Well Worth the Wait (Part Two) – My First Adventure on the Milford Track

“On a Mish” #218 Well Worth the Wait (Part Two) – My First Adventure on the Milford Track. Fiordland National Park. 2.12.2010. Not many people will admit to enjoying waiting for something. Especially if you are aware of what you are missing out on. This stunning country has many famous views, but (arguably) the view looking down the most famous fiord in Aotearoa is one of our best and very well known around the planet. I had seen the view on numerous forms of tourist adverts, and heard many people talking about it, but had still not seen the place with my own two eyes. Finally after a few years of dreaming, I was going to have my turn on the track and I was about to find that it was ‘Well Worth the Wait’…

An early-ish start was needed because the time had finally arrived to hike the Milford Track. By this time I was well aware of the epic effort that Quintin McKinnon and Ernest Mitchell made when cutting a route through the near impenetrable jungle up the grounded out trench of the magnificent Clinton Valley (one of my most favourite places).

The deep valleys at the northern end of Lake Te Anau have very few areas that are easy to walk through, and each valley ends with a formidable solid granite barrier, barring any easy progress forward. Somehow the nuggety little man from Scotland found the correct valley, which leads to the alpine pass that now bears his name. An achievement that even these days would be hard to relive.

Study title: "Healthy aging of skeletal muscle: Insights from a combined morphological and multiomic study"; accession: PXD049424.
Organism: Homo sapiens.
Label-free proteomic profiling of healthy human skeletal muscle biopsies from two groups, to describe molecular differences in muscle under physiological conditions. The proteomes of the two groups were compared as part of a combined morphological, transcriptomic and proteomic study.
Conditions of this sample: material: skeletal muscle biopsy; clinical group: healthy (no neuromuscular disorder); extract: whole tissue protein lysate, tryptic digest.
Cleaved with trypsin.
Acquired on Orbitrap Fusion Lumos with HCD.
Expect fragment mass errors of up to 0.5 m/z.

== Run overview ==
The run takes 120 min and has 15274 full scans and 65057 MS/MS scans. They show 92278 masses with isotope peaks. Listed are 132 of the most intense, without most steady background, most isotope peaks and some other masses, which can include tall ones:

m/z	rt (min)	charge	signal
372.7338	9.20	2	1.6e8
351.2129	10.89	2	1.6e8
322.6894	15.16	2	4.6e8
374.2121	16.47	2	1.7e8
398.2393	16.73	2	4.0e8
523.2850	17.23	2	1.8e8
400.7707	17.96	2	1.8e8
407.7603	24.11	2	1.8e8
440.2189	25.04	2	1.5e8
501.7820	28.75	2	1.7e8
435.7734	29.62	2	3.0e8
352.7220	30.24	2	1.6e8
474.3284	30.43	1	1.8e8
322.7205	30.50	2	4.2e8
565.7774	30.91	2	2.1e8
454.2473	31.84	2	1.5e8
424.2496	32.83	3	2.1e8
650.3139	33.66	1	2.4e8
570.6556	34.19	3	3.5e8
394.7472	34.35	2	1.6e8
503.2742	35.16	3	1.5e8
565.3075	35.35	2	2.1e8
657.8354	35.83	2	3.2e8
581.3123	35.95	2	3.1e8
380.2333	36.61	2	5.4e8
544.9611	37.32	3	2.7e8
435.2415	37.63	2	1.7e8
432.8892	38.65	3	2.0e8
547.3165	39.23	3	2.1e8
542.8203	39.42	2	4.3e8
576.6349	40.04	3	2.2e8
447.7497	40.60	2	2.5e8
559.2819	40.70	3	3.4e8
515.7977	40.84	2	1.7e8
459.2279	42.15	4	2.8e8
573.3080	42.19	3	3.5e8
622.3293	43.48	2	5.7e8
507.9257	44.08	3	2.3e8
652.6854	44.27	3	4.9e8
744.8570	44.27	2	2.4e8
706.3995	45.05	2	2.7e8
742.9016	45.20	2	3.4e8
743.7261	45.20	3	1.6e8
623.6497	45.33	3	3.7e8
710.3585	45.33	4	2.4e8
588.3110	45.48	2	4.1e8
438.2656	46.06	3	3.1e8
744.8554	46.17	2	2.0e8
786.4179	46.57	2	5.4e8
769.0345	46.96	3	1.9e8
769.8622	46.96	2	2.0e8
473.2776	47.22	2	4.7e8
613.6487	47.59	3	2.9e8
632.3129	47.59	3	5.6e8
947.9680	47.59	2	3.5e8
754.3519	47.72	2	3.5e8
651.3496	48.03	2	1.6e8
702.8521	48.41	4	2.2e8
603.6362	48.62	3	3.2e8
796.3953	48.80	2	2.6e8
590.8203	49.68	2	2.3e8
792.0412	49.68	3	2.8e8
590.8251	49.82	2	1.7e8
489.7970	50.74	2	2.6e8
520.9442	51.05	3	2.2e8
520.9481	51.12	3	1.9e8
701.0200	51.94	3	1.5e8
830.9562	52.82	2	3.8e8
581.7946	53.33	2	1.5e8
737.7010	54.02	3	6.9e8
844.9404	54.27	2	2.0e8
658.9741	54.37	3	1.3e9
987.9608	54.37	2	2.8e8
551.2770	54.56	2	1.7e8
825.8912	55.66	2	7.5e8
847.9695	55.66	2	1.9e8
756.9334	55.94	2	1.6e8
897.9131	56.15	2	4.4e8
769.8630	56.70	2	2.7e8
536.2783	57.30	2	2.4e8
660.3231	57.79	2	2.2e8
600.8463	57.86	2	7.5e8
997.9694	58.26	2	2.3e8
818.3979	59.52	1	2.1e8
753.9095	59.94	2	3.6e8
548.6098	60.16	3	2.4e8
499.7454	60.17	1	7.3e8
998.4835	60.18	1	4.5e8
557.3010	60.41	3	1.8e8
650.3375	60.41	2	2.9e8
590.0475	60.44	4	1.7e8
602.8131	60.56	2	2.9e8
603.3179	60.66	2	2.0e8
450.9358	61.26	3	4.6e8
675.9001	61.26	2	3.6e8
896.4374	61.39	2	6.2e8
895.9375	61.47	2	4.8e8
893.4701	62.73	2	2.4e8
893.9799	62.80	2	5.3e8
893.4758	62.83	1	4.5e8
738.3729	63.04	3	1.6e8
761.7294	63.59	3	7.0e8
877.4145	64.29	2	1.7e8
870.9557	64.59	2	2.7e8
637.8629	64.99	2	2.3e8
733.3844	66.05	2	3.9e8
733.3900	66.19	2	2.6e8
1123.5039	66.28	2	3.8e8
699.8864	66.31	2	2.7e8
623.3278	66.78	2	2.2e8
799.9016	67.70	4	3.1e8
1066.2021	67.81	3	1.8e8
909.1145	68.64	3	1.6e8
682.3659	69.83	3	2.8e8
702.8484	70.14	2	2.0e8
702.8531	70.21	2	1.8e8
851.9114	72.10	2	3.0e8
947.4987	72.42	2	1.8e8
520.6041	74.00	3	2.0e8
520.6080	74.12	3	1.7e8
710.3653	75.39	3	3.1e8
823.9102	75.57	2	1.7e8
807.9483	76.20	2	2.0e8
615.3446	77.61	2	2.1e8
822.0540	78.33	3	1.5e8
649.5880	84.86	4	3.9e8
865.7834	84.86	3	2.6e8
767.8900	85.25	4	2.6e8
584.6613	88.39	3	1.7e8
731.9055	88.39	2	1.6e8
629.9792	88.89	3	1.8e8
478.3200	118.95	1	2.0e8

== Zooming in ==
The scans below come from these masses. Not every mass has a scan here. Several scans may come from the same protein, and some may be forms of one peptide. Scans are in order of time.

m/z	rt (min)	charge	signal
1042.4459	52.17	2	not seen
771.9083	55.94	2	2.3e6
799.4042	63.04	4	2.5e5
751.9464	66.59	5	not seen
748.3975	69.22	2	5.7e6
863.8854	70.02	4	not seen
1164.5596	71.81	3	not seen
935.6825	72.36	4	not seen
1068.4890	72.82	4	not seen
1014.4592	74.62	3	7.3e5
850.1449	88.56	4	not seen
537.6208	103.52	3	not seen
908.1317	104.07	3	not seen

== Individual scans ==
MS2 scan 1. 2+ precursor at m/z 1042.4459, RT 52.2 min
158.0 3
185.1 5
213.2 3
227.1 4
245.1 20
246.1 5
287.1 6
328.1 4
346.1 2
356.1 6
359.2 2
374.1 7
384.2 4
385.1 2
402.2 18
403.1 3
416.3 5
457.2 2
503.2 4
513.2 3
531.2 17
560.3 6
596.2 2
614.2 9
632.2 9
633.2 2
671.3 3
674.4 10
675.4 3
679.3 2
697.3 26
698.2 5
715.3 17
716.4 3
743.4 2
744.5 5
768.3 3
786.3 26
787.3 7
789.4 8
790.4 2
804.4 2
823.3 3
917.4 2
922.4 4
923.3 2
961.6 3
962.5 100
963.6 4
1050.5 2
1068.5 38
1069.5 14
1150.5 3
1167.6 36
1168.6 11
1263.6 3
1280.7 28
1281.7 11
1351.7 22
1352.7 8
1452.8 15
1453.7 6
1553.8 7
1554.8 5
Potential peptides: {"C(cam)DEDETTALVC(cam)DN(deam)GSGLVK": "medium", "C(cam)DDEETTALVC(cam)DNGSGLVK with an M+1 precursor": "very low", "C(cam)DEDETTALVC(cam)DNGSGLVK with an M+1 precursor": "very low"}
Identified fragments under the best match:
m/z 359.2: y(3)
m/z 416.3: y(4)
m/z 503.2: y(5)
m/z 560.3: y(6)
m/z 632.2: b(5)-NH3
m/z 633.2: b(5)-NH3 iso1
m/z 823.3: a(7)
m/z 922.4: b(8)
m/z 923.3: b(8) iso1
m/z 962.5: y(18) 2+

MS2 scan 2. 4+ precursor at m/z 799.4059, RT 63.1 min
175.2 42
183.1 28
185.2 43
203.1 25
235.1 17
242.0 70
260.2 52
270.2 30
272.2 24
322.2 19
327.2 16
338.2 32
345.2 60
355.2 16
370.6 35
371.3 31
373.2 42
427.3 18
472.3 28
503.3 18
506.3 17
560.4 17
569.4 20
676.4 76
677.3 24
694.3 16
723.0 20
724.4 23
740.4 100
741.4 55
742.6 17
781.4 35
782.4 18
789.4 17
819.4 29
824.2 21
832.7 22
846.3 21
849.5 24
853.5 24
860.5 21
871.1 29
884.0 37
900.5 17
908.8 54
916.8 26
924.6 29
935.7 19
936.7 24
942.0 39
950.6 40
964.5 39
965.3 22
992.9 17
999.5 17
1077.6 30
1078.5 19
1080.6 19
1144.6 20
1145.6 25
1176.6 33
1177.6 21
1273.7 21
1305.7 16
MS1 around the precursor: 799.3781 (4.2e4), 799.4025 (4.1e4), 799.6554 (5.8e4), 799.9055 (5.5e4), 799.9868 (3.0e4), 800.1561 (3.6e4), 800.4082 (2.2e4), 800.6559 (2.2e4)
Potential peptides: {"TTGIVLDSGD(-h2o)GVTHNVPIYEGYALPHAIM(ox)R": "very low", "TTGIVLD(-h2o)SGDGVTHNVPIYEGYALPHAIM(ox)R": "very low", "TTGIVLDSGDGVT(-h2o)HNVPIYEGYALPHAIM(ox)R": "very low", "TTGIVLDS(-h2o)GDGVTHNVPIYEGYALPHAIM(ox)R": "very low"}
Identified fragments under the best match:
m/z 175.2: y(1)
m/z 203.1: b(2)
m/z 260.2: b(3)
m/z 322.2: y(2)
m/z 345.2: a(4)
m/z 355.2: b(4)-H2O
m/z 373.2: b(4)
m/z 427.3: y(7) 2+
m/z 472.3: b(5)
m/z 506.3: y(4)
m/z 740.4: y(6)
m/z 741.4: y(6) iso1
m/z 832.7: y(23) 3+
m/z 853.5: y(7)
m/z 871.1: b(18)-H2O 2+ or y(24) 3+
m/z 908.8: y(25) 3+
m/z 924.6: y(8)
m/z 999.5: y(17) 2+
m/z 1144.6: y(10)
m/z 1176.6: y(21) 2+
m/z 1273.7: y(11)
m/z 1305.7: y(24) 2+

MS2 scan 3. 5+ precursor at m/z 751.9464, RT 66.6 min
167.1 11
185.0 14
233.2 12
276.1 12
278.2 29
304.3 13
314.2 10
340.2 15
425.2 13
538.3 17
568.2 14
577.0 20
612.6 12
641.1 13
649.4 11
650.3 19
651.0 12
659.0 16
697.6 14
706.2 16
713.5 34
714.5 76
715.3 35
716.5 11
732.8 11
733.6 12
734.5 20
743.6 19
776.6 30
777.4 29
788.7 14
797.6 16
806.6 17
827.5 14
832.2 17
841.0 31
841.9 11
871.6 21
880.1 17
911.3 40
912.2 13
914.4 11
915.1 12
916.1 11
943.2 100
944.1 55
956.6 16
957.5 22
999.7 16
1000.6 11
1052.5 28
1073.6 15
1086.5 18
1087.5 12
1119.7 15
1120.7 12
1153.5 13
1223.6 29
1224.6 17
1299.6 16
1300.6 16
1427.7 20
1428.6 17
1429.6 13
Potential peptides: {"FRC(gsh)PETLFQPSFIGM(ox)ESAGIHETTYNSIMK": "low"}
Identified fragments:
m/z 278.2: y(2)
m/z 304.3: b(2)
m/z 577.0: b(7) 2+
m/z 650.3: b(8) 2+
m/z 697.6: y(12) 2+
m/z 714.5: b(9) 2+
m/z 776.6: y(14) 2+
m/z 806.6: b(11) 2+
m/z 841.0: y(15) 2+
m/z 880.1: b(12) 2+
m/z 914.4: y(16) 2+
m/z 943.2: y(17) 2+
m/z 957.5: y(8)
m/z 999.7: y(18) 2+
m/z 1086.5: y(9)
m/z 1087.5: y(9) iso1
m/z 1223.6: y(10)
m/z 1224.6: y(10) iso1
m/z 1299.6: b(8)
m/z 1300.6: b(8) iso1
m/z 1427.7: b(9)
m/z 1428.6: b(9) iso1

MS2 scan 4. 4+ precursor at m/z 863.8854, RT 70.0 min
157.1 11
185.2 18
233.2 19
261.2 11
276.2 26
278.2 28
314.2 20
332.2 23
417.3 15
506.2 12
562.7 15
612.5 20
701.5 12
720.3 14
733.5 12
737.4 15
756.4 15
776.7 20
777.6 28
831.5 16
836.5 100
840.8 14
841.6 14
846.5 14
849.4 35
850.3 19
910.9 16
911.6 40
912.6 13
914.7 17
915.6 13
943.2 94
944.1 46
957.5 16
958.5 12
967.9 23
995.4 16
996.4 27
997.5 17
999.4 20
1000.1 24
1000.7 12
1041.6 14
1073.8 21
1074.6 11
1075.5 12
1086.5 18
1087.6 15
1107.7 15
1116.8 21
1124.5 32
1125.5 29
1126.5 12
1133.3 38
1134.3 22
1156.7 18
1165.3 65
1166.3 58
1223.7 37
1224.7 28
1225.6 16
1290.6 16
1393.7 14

Mist covering the mountain tops in the Clinton Valley

From the hustle and bustle of Queenstown the team travelled to the small lakeside town of Te Anau, which I call home these days, and then from there a final drive took the small group of adventurers to the wharf at Te Anau Downs.

Due to the 2008 global financial crisis, numbers of visitors to New Zealand were down, and this affected the sizes of each group of guided walkers. Because of this our group was around a ¼ of the size of a normal trip. My fellow guides on the trip were a bubbly ball of British excitement, Alex, and a very experienced Japanese guide named Masako, who seemed to be a Milford Track VIP.

The sun was shining brightly, and there was barely a cloud in the sky as we travelled by boat to the start of the track at Glade Wharf. The happy band of hikers wandered the short stretch of track to Glade House, but there was no time to settle in as we then went on a nature walk through the forest that surrounds the idyllic lodge. The warm-up hike up to the Glade Burn was in the warm sun of a pleasant Fiordland afternoon, so warm it kept the sandflies hiding in the shade of the forest.

After getting back to Glade House I was shown around, and had some of the lodge/track operations explained to me. That night after dinner the group really got to know each other with the traditional Glade House introduction ceremony, and it was here that I revealed that I had never hiked the Milford Track before.

Excited about the journey up the Clinton Valley the next day, I went to sleep in the new environment. Early-ish the next morning the group woke to low cloud hiding the peaks we had seen the day before. After crossing the Clinton River via the excellent swing bridge near Glade House I was finally following the footsteps of the nuggety man from Scotland, towards the pass that now bears his name…

New Zealand. What a place to explore!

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